When a falling star falls far too close: the Hodges meteorite


2015-06-26 12:10:02


When a falling star falls far too close: the Hodges meteorite

Today back in 1954, an Alabama woman had a nasty shock from a falling space rock

Today, November 30 in 1954, Ann Hodges of Alabama had an experience that no sane person would expect: she was hit by a meteorite which crashed into her home and struck her on the hip whilst she was sleeping on the sofa.

The meteorite, which weighed about 8.5 pounds, was a regular stony chondrite meteorite which bounced off a radio and caused the unfortunate Hodges extensive bruising. It was the first meteorite known to have hit a human, and remains one of just two.

Best known as the 'Hodges meteorite', the grapefruit sized rock was a fragment of the Sylacauga meteorite (named after the Alabama town).

There was a substantial argument over who owned the rock. When the United Space Air Force took it in for study, Ann Hodges's husband and also their landlord produced claims for ownership.

At one time offers were being made for $5,000 or more for the rock - a great deal for a chondrite of that size. Hodges herself was not comfortable with the attention, however, and had it donated to the Alabama Museum of Natural History, against her husband's wishes.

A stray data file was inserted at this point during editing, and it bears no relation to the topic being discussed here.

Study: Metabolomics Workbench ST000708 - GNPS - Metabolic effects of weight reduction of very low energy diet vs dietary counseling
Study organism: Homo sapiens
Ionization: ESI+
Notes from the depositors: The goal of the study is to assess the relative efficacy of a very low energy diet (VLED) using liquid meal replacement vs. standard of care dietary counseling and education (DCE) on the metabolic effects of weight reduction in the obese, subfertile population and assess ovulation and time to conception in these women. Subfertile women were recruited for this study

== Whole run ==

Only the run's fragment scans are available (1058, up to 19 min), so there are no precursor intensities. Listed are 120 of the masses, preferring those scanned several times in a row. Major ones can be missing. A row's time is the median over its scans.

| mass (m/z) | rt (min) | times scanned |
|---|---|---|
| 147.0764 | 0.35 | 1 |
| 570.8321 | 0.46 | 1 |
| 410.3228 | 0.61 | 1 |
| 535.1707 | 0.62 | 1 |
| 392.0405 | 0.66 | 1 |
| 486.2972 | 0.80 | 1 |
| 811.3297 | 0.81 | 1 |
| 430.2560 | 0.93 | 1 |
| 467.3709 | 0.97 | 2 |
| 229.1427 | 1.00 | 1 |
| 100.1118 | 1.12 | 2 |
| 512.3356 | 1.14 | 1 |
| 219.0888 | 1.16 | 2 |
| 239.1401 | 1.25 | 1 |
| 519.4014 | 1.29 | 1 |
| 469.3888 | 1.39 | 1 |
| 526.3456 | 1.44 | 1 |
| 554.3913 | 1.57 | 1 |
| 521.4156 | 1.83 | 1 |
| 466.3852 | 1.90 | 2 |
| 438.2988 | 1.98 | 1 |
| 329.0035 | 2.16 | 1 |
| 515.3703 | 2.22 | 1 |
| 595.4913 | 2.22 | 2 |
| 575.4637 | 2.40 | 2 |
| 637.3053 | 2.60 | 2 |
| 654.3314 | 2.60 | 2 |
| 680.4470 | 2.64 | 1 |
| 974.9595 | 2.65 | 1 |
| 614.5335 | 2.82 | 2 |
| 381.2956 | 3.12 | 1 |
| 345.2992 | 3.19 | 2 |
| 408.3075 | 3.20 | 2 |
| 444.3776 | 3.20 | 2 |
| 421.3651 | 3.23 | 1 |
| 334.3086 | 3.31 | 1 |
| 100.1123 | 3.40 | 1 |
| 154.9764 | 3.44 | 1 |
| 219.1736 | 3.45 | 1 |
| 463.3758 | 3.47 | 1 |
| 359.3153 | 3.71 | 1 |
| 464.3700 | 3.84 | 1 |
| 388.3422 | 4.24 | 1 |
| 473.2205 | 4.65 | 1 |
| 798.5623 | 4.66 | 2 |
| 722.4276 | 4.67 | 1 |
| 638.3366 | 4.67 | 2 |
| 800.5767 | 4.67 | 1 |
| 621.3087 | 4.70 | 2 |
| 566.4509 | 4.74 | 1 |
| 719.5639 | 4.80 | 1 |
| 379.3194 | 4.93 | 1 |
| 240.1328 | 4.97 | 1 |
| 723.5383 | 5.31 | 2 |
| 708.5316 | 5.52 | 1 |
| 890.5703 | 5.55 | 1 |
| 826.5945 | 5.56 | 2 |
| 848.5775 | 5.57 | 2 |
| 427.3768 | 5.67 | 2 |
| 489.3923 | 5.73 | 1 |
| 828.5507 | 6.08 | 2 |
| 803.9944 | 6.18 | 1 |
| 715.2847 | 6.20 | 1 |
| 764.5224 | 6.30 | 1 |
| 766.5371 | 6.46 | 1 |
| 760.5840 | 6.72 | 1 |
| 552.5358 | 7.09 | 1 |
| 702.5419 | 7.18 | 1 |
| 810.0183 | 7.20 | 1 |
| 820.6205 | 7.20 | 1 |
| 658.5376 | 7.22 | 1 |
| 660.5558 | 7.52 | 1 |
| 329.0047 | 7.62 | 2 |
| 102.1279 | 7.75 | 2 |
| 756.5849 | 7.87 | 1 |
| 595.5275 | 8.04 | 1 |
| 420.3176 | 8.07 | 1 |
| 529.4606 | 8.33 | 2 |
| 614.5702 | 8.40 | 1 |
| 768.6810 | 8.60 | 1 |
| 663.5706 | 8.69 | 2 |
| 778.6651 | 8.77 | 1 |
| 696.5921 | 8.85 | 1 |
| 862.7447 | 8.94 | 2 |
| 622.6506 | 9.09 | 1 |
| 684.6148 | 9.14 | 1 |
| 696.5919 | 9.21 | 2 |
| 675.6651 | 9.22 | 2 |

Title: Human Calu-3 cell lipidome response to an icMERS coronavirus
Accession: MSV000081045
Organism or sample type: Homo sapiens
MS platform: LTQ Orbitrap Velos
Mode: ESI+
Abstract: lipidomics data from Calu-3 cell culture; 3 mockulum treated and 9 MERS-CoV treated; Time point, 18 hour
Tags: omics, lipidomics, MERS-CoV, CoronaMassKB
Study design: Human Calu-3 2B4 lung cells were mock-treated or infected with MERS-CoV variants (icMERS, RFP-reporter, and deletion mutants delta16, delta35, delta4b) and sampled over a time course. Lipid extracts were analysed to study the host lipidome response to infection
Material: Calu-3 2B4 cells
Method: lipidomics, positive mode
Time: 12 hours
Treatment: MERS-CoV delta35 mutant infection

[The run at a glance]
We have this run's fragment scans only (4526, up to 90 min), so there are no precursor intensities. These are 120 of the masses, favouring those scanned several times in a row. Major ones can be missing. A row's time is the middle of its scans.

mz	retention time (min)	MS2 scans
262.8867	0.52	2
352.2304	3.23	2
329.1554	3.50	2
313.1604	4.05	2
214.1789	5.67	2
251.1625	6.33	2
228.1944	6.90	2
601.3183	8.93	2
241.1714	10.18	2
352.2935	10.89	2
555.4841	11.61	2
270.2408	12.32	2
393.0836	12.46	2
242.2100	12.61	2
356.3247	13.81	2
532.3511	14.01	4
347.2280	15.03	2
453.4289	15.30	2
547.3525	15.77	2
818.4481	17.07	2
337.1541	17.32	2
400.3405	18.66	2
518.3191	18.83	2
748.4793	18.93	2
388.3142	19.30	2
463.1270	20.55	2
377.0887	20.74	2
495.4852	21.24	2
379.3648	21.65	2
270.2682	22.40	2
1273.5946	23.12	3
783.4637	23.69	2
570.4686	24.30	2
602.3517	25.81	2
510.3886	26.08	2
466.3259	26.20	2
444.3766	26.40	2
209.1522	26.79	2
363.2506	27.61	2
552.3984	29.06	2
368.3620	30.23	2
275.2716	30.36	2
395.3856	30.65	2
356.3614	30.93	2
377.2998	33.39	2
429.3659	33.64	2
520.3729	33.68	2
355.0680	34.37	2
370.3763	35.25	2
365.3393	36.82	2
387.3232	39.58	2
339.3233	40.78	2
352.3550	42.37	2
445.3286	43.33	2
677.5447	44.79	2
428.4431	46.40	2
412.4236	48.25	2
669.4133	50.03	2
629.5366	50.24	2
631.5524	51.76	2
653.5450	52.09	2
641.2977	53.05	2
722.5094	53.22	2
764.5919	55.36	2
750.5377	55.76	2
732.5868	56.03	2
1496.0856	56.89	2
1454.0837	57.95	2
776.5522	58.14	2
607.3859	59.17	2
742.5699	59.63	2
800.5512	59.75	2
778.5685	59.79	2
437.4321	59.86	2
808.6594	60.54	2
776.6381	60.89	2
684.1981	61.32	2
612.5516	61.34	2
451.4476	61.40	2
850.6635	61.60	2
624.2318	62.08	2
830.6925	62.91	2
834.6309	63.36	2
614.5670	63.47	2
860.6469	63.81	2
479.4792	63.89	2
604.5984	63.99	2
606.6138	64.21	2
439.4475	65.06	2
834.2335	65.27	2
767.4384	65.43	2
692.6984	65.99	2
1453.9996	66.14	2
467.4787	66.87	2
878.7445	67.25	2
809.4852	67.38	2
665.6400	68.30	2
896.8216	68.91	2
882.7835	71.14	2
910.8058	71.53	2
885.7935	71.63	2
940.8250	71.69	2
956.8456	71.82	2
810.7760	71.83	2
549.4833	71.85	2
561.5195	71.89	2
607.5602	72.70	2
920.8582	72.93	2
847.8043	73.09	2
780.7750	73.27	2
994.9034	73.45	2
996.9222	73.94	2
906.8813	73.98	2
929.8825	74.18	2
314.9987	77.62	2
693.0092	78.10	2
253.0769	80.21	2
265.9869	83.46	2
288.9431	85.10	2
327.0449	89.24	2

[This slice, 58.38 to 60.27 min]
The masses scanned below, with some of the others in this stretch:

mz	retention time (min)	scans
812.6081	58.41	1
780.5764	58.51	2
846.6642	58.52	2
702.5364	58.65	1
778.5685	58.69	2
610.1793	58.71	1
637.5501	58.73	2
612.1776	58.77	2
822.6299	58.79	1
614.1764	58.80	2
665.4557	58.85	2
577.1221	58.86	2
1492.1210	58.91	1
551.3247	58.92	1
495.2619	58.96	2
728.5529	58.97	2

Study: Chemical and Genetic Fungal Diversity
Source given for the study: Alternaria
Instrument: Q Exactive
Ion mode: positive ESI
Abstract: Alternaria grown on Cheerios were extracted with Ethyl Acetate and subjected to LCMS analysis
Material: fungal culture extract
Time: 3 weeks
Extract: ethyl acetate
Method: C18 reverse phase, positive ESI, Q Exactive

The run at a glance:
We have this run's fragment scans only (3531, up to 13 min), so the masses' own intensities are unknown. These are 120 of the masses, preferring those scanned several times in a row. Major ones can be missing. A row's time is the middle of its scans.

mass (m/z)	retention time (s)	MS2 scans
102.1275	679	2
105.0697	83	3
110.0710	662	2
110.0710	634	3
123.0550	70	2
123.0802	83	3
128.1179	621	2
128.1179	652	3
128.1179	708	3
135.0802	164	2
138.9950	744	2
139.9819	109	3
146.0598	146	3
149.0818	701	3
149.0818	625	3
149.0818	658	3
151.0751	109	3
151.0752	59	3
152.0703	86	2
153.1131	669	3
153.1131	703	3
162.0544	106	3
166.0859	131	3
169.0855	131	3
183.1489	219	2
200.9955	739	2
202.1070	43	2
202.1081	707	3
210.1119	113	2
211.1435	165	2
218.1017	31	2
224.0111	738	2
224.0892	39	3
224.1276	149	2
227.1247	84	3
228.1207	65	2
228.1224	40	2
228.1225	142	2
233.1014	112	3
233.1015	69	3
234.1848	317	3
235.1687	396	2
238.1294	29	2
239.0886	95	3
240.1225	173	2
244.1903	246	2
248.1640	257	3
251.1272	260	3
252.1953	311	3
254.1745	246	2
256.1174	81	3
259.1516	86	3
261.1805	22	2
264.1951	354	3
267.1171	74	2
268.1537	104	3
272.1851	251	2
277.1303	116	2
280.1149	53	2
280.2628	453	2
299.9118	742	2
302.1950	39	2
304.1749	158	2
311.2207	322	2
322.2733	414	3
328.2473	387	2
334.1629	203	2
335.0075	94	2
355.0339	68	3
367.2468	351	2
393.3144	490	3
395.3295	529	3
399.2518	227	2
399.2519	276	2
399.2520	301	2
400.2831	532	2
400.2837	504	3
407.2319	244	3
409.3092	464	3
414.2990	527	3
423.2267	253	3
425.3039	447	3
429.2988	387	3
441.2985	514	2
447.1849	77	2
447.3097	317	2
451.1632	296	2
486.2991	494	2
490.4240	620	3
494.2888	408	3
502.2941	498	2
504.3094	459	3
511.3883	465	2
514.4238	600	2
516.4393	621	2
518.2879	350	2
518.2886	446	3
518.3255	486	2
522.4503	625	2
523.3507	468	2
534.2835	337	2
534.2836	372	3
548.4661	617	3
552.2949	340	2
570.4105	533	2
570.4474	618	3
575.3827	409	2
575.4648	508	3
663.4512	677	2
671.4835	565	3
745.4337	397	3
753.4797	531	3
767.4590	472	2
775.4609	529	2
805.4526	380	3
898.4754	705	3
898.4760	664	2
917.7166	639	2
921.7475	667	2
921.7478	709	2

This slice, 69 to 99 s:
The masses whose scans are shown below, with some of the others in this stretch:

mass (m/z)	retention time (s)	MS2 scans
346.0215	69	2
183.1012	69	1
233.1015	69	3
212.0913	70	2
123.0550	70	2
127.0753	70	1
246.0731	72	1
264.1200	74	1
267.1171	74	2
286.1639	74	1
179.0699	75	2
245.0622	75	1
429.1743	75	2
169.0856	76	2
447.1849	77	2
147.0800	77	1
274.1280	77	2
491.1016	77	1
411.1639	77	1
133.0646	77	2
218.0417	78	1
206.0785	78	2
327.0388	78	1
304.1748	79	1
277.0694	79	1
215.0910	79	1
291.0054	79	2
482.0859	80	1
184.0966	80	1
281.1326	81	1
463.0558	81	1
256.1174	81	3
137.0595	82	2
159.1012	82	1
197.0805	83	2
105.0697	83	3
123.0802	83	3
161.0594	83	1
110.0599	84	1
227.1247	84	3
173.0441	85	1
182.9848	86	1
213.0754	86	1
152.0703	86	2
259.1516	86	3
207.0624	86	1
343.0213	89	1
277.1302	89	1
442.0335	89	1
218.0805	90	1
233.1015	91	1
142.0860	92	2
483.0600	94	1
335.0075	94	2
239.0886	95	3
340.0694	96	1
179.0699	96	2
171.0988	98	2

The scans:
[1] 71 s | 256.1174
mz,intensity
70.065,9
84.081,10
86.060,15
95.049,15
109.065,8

Although the value of most meteorites is largely determined by the time they reach the ground, a human memorabilia aspect can add value to meteorites too.

The famous Barwell meteorite, which fell on Barwell, Leicestershire, UK on Christmas Eve, 1965 now sells at around 200 per 3g fragment. The total size of the meteorite when all the fragments had been collected together was 'about the size of a Christmas turkey'.

A much larger meteorite - 56lb - hit Wold Cottage in East Yorkshire, UK over 200 years ago in 1795. Fragments of this in particular have increased in value sharply, with tiny pieces worth 100 ($156) a decade ago now worth 240.

But that doesn't mean many would envy Ann Hodges her unnerving and painful experience. When you wish upon a falling star, perhaps you should just wish it doesn't land on you.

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